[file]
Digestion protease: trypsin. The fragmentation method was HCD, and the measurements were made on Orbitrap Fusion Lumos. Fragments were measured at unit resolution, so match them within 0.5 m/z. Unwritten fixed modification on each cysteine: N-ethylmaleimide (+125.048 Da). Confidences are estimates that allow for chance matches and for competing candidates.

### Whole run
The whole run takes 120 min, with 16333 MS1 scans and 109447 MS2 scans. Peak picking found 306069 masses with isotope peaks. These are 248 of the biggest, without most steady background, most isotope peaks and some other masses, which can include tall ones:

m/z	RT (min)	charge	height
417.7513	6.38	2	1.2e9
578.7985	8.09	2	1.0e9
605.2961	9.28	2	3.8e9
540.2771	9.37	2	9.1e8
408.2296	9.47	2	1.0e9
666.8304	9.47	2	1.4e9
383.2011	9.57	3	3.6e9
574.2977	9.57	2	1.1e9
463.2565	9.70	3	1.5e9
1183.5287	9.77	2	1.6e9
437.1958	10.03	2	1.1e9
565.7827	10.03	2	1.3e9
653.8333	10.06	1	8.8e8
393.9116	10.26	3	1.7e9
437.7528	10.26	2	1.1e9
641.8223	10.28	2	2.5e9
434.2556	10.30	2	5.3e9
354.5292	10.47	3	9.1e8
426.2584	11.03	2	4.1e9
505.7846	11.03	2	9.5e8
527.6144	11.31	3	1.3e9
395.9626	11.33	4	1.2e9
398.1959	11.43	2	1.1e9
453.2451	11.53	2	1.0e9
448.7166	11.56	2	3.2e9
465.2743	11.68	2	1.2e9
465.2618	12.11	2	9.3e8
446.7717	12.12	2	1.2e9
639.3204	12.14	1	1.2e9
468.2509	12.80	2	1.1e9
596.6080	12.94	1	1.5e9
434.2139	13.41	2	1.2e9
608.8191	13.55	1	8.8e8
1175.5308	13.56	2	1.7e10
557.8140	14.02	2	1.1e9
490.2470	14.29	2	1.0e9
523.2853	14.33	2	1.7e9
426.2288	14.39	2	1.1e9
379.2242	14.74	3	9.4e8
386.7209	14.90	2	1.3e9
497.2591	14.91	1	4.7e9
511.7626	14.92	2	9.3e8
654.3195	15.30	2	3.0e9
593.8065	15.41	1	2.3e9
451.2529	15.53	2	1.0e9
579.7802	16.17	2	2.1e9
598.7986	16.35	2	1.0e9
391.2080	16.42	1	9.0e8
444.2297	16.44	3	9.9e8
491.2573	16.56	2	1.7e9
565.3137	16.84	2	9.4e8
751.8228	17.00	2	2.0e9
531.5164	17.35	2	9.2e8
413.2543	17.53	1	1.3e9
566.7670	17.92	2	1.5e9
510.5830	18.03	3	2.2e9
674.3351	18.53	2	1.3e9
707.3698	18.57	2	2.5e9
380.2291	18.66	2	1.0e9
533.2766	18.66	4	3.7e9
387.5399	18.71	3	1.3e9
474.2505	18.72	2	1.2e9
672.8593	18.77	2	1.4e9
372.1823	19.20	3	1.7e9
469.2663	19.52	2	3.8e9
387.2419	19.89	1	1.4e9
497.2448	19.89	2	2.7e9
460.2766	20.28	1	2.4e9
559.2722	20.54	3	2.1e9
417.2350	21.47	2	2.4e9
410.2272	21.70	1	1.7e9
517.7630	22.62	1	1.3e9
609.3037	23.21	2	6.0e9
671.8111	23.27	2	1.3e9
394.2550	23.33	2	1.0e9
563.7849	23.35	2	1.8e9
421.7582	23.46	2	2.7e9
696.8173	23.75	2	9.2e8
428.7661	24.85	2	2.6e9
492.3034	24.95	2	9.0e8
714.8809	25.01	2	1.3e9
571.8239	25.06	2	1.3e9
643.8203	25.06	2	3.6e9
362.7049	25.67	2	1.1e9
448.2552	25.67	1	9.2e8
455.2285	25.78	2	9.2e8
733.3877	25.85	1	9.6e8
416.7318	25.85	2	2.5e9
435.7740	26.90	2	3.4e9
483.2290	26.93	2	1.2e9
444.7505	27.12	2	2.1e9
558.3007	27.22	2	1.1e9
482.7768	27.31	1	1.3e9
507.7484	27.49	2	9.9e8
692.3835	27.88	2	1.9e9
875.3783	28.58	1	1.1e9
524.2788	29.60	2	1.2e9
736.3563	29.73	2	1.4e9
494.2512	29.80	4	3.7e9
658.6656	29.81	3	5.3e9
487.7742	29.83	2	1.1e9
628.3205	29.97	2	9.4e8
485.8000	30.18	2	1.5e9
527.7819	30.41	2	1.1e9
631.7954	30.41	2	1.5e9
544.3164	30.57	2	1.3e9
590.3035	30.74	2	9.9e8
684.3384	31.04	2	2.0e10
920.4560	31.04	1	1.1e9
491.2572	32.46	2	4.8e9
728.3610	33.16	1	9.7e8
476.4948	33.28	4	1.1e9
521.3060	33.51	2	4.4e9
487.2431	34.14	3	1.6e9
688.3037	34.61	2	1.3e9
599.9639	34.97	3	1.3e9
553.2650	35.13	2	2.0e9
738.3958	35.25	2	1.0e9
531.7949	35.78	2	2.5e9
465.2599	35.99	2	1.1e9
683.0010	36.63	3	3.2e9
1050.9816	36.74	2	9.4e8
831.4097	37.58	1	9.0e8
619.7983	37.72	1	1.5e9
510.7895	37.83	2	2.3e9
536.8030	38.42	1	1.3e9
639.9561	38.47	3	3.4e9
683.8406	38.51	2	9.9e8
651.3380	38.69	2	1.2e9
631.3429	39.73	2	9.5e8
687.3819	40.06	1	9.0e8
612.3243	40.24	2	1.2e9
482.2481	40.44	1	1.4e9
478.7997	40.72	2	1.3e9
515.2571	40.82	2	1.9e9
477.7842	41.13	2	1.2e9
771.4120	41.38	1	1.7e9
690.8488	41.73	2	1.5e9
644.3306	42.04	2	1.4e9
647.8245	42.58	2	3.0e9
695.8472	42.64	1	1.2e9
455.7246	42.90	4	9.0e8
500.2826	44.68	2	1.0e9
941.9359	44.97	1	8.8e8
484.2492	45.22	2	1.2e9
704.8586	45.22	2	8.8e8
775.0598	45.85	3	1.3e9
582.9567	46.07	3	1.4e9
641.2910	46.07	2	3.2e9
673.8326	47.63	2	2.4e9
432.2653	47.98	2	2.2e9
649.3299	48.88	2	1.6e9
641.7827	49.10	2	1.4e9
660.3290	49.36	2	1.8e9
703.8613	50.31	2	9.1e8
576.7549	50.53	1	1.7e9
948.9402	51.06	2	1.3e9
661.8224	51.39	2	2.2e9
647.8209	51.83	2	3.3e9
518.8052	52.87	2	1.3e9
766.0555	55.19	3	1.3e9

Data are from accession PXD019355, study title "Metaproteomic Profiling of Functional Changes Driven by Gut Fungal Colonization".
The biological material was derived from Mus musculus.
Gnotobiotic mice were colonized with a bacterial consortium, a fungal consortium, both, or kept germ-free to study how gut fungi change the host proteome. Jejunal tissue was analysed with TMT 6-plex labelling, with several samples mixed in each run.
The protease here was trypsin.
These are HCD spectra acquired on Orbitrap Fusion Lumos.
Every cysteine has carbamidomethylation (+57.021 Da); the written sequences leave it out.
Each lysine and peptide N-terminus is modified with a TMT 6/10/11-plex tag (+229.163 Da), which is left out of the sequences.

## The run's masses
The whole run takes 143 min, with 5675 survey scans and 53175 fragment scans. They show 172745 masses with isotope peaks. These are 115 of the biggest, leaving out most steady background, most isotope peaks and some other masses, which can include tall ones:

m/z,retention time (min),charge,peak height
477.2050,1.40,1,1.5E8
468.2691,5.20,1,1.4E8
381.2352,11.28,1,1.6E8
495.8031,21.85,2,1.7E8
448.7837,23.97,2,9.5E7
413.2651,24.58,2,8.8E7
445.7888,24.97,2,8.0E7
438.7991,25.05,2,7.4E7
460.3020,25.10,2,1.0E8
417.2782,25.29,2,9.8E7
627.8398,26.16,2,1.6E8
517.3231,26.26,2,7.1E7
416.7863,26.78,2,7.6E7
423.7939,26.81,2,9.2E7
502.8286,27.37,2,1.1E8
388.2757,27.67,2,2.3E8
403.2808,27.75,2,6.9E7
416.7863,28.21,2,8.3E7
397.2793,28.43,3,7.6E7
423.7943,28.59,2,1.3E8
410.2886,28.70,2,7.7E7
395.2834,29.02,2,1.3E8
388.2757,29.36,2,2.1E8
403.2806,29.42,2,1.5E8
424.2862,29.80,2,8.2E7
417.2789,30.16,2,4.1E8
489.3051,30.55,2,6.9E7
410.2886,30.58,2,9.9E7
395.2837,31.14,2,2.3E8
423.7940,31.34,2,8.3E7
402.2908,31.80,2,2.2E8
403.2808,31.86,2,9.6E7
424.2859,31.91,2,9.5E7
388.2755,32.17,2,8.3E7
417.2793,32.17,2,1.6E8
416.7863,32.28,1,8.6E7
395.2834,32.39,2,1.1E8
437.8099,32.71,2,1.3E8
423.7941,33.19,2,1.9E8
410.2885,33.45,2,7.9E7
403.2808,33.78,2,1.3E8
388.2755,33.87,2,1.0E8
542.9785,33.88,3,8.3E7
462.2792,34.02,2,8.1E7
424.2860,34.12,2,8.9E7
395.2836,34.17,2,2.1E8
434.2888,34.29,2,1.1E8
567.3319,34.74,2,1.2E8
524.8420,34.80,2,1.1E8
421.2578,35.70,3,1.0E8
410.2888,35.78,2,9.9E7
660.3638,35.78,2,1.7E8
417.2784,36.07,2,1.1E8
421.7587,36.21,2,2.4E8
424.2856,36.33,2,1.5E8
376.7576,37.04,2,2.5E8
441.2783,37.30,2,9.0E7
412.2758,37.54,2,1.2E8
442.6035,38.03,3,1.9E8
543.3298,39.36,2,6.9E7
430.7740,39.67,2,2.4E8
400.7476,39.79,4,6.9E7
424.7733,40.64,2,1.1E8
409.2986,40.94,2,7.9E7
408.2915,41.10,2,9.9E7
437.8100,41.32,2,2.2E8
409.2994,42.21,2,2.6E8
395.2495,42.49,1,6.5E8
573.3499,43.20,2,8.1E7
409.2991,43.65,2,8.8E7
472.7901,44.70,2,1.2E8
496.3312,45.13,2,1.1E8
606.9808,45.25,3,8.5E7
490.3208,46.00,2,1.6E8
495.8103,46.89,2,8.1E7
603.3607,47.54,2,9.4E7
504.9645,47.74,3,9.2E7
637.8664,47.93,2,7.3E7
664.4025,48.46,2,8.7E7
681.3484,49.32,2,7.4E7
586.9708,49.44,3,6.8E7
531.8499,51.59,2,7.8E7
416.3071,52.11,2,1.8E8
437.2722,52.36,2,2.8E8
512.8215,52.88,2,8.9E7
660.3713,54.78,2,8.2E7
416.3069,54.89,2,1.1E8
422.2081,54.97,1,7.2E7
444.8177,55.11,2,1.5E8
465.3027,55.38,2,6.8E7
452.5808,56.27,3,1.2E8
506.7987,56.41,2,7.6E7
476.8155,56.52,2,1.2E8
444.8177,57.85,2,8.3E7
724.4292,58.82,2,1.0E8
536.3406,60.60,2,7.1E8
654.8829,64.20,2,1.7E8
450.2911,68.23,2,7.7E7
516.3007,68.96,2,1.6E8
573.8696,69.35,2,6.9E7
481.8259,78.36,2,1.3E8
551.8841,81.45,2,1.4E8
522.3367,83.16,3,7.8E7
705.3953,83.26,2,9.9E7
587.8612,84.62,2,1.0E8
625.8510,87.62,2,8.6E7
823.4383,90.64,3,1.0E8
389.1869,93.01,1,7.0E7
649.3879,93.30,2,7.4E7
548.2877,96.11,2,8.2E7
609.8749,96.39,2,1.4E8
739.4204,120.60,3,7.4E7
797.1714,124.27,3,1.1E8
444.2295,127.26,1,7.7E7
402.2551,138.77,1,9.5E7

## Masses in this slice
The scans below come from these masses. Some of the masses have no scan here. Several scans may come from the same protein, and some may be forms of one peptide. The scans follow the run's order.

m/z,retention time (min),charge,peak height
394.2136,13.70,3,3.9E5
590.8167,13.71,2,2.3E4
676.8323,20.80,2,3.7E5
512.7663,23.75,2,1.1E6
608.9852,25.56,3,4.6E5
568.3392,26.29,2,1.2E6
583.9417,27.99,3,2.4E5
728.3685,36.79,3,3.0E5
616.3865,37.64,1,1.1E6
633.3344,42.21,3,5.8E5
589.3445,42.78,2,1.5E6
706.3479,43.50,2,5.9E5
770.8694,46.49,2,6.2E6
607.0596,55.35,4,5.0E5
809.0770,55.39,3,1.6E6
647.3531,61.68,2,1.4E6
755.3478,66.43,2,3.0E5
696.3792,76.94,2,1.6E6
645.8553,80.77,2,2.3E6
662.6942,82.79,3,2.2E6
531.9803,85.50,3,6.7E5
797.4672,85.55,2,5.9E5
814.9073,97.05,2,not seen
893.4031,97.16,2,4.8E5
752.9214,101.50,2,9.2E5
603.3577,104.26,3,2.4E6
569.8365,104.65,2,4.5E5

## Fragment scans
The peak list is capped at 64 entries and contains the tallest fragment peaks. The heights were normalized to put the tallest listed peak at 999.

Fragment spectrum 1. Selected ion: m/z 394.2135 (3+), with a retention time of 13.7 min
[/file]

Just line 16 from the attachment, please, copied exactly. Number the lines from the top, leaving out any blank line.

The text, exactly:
565.7827	10.03	2	1.3e9